How do I Trademark a Character?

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  • Written By: M.R. Anglin
  • Edited By: Kristen Osborne
  • Last Modified Date: 09 February 2020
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A person may trademark a character by filling out an application and following the trademark office’s instructions. An application, a picture of the character design, an example of how the character is being used, and a fee may all be necessary to complete the process. Before filling out an application, anyone wishing to trademark a character should ensure that the character identifies a specific good or service. In addition, he should be able to provide proof that the character is in use or send a declaration that he has intent to use it. Depending on the rules of the trademark office in question, the materials may be sent either online, brought in person, or shipped through the mail.

The application for a trademark asks for information such as the name(s) and address of the party seeking registration. The individual can either be a single person, a company, an estate, or other party. The application will often also ask for other information such as how the character is being used. A fee may also be required.


As a part of the application process, a person wishing to trademark a character may need to provide a sample picture. If the application is sent online, the trademark office may require the drawing to be sent in .jpeg format. The United States Patent and Trademark Office (USPTO) recognizes two types of drawings: standard and stylized. Standard drawings are text in Latin characters, numbers in roman or arabic characters, along with any regular punctuation and accents or other phonetic marks. A stylized drawing is any special fonts, font sizes, drawings, or other unique content.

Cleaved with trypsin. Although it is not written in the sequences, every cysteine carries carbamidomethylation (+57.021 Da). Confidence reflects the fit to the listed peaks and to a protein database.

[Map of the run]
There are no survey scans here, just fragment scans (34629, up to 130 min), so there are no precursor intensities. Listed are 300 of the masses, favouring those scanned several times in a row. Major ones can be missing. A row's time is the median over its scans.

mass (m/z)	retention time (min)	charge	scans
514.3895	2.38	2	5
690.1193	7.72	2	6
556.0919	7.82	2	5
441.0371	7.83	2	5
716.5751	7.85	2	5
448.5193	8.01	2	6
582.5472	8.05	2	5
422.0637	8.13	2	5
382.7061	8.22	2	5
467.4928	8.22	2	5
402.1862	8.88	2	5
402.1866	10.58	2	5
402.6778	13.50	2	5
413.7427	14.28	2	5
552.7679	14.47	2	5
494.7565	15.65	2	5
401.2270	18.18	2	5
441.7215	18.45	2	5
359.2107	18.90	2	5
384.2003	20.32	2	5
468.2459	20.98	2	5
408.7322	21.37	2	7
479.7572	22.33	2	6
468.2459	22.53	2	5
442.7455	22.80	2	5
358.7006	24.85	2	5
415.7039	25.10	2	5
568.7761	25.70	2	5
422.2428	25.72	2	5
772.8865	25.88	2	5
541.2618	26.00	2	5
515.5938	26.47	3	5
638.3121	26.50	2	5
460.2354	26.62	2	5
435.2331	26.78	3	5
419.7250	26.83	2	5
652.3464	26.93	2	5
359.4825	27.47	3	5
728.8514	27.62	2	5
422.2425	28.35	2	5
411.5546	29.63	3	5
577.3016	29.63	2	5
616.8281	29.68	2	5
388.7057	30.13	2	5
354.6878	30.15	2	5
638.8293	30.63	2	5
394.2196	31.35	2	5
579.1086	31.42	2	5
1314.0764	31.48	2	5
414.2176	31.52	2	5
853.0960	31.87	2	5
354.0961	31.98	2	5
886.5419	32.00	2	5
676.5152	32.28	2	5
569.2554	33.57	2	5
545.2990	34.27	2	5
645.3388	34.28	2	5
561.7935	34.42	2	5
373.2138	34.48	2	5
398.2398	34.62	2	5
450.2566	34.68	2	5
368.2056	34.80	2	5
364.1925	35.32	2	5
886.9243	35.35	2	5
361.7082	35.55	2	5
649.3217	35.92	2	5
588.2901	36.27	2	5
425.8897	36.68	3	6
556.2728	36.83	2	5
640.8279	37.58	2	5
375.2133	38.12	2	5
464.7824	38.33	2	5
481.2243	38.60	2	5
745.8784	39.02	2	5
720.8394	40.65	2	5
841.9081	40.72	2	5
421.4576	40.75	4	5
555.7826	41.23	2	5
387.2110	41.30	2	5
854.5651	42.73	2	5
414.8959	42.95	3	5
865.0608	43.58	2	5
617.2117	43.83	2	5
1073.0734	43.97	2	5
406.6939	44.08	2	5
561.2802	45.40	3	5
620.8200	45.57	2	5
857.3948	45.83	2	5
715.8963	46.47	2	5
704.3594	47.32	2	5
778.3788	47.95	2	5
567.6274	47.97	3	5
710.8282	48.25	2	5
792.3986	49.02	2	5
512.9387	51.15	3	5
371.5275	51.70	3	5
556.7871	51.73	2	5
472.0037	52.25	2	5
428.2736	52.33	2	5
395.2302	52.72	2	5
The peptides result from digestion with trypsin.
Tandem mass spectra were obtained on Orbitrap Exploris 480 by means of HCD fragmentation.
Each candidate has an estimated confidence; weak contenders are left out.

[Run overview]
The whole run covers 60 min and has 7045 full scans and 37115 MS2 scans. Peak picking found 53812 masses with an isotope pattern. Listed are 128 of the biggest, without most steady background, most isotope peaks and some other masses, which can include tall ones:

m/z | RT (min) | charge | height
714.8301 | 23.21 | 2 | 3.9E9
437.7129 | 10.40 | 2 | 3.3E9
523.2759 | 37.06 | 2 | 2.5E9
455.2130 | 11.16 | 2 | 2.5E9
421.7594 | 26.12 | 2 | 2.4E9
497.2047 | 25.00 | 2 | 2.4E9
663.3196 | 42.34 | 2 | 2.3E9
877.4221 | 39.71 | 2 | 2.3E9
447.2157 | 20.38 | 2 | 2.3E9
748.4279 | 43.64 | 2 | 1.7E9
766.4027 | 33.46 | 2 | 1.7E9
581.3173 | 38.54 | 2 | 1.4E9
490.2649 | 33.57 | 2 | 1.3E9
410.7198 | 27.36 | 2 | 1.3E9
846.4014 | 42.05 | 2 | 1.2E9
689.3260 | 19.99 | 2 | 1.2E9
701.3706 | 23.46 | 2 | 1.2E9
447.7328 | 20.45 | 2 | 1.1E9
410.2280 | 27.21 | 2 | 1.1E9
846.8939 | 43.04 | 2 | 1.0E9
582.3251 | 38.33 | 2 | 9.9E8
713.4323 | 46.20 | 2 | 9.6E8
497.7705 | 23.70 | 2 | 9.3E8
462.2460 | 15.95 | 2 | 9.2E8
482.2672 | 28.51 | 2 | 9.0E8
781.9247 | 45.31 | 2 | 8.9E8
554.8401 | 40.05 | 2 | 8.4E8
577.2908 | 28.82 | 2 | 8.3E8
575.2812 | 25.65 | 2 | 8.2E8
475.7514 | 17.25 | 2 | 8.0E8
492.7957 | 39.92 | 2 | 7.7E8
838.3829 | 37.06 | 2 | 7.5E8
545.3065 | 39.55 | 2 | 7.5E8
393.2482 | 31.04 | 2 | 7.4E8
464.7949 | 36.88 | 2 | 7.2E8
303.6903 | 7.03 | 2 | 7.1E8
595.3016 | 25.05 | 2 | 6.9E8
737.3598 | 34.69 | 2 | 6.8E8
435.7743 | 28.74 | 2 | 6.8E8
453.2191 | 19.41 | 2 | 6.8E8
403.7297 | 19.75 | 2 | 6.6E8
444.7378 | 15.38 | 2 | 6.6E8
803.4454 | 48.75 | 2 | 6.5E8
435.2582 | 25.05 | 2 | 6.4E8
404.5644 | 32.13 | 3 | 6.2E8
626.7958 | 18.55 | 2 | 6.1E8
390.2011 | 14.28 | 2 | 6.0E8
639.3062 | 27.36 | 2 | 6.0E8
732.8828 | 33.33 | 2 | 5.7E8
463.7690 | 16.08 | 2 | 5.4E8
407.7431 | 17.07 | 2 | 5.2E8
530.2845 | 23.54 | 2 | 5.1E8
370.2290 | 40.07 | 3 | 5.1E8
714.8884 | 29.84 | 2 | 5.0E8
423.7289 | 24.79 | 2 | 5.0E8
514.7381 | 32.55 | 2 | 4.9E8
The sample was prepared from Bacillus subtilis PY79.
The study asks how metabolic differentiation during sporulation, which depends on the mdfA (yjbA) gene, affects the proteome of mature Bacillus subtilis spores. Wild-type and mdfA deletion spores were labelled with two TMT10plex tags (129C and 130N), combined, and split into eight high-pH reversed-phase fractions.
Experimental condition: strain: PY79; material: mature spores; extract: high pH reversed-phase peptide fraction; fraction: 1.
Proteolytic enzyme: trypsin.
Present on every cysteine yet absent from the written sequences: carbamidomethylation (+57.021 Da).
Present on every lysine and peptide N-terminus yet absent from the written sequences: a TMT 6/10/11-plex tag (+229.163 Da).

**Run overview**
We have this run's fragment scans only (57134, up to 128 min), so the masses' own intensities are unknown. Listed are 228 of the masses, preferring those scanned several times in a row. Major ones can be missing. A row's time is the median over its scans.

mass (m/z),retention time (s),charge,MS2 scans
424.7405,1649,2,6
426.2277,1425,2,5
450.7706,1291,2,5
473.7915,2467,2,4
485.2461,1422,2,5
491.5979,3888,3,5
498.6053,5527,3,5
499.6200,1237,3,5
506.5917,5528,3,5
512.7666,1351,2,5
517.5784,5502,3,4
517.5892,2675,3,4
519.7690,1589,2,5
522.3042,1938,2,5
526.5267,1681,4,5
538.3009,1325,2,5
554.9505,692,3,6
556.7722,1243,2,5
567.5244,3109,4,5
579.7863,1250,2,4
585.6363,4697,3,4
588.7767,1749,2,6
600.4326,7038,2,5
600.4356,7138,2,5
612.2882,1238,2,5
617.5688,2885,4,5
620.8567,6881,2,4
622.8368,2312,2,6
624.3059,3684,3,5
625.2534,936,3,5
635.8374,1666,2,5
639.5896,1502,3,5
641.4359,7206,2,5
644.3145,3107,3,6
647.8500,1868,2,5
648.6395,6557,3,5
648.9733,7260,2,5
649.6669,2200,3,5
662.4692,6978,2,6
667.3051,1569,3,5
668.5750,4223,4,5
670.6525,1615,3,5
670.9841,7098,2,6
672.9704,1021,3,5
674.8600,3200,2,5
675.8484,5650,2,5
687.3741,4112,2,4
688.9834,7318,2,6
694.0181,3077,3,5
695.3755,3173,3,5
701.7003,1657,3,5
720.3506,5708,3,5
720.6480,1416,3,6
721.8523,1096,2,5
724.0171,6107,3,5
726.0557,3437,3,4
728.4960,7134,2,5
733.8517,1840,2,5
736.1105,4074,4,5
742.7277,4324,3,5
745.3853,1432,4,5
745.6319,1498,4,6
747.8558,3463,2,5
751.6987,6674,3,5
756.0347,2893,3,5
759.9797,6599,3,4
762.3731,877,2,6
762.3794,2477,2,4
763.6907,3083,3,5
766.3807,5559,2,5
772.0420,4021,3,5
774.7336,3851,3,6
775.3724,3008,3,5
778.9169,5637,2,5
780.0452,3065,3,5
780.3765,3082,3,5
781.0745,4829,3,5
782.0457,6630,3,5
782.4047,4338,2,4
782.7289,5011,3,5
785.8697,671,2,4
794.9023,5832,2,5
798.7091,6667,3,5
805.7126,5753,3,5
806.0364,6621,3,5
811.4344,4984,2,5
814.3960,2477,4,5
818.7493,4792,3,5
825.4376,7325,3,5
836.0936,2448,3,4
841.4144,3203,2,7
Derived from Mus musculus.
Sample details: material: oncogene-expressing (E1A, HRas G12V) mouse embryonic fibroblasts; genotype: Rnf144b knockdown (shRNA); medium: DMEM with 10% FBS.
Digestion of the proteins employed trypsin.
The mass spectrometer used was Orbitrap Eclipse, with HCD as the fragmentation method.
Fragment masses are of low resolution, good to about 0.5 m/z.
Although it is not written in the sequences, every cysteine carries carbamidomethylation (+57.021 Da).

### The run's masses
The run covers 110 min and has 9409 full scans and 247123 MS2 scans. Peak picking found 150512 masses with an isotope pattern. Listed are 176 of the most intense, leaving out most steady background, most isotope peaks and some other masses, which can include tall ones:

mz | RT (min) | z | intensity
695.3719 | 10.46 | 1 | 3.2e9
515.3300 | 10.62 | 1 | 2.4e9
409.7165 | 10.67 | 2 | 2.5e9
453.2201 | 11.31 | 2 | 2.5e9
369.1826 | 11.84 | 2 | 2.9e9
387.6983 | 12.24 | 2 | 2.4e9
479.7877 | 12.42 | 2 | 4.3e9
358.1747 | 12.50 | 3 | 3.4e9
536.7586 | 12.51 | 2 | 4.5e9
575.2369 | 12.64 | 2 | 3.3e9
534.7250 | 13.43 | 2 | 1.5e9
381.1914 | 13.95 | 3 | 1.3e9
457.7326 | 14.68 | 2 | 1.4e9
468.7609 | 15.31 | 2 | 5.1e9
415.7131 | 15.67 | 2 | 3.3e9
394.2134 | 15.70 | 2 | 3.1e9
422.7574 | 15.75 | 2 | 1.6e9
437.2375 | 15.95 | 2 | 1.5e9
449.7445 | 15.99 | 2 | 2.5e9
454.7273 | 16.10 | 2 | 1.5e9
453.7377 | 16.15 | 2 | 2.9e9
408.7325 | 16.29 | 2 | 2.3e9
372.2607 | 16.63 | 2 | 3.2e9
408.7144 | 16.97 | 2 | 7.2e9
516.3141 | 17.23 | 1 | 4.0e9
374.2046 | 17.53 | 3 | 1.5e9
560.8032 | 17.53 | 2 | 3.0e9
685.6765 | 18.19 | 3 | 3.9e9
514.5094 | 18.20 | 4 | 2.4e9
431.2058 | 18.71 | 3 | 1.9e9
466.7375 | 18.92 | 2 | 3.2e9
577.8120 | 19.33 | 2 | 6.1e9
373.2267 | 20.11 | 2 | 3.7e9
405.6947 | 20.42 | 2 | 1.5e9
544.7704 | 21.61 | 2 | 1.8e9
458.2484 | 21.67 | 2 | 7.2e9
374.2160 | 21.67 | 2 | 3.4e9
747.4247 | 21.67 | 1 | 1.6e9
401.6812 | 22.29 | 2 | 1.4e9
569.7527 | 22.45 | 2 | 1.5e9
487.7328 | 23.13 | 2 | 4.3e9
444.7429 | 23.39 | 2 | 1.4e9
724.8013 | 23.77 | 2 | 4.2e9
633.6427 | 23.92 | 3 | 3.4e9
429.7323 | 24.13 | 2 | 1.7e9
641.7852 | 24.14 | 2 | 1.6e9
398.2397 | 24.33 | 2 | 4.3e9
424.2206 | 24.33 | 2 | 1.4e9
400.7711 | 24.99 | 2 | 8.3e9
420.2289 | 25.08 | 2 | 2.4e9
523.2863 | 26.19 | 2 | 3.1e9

Before a person can trademark a character, he must usually establish that the character identifies a specific source of commerce, such as a good or a service. It isn’t enough that the character exists; it must trigger thoughts of a specific source in the general public. For example, a bald man with an earring is not able to be trademarked on its own. Mr. Clean®, however, is a registered trademark of Procter and Gamble because it refers to a line of cleaning supplies.

As a part of the application process to trademark a character, a person usually has to show how the character is being used. To do this, a person usually has to send an example, such as a label with the character on it. A picture of the character being used, such as on a display, may also be accepted. A list of approved methods of proof can often be found in the trademark application.

It may not be necessary to have the character in use when a person applies in order to trademark a character. Instead of sending in proof of how the character is being used, he can send in a statement that says he intends to use it. The trademark office can then issue a notice of allowance, but will not issue a trademark until the character is in use. If the character remains unused for six months after the notice of allowance, the trademark will not be issued.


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Post 1

This doesn't really tell me how to trademark something. What form would I use to send my character in? Where would I send it in at? Please answer these questions.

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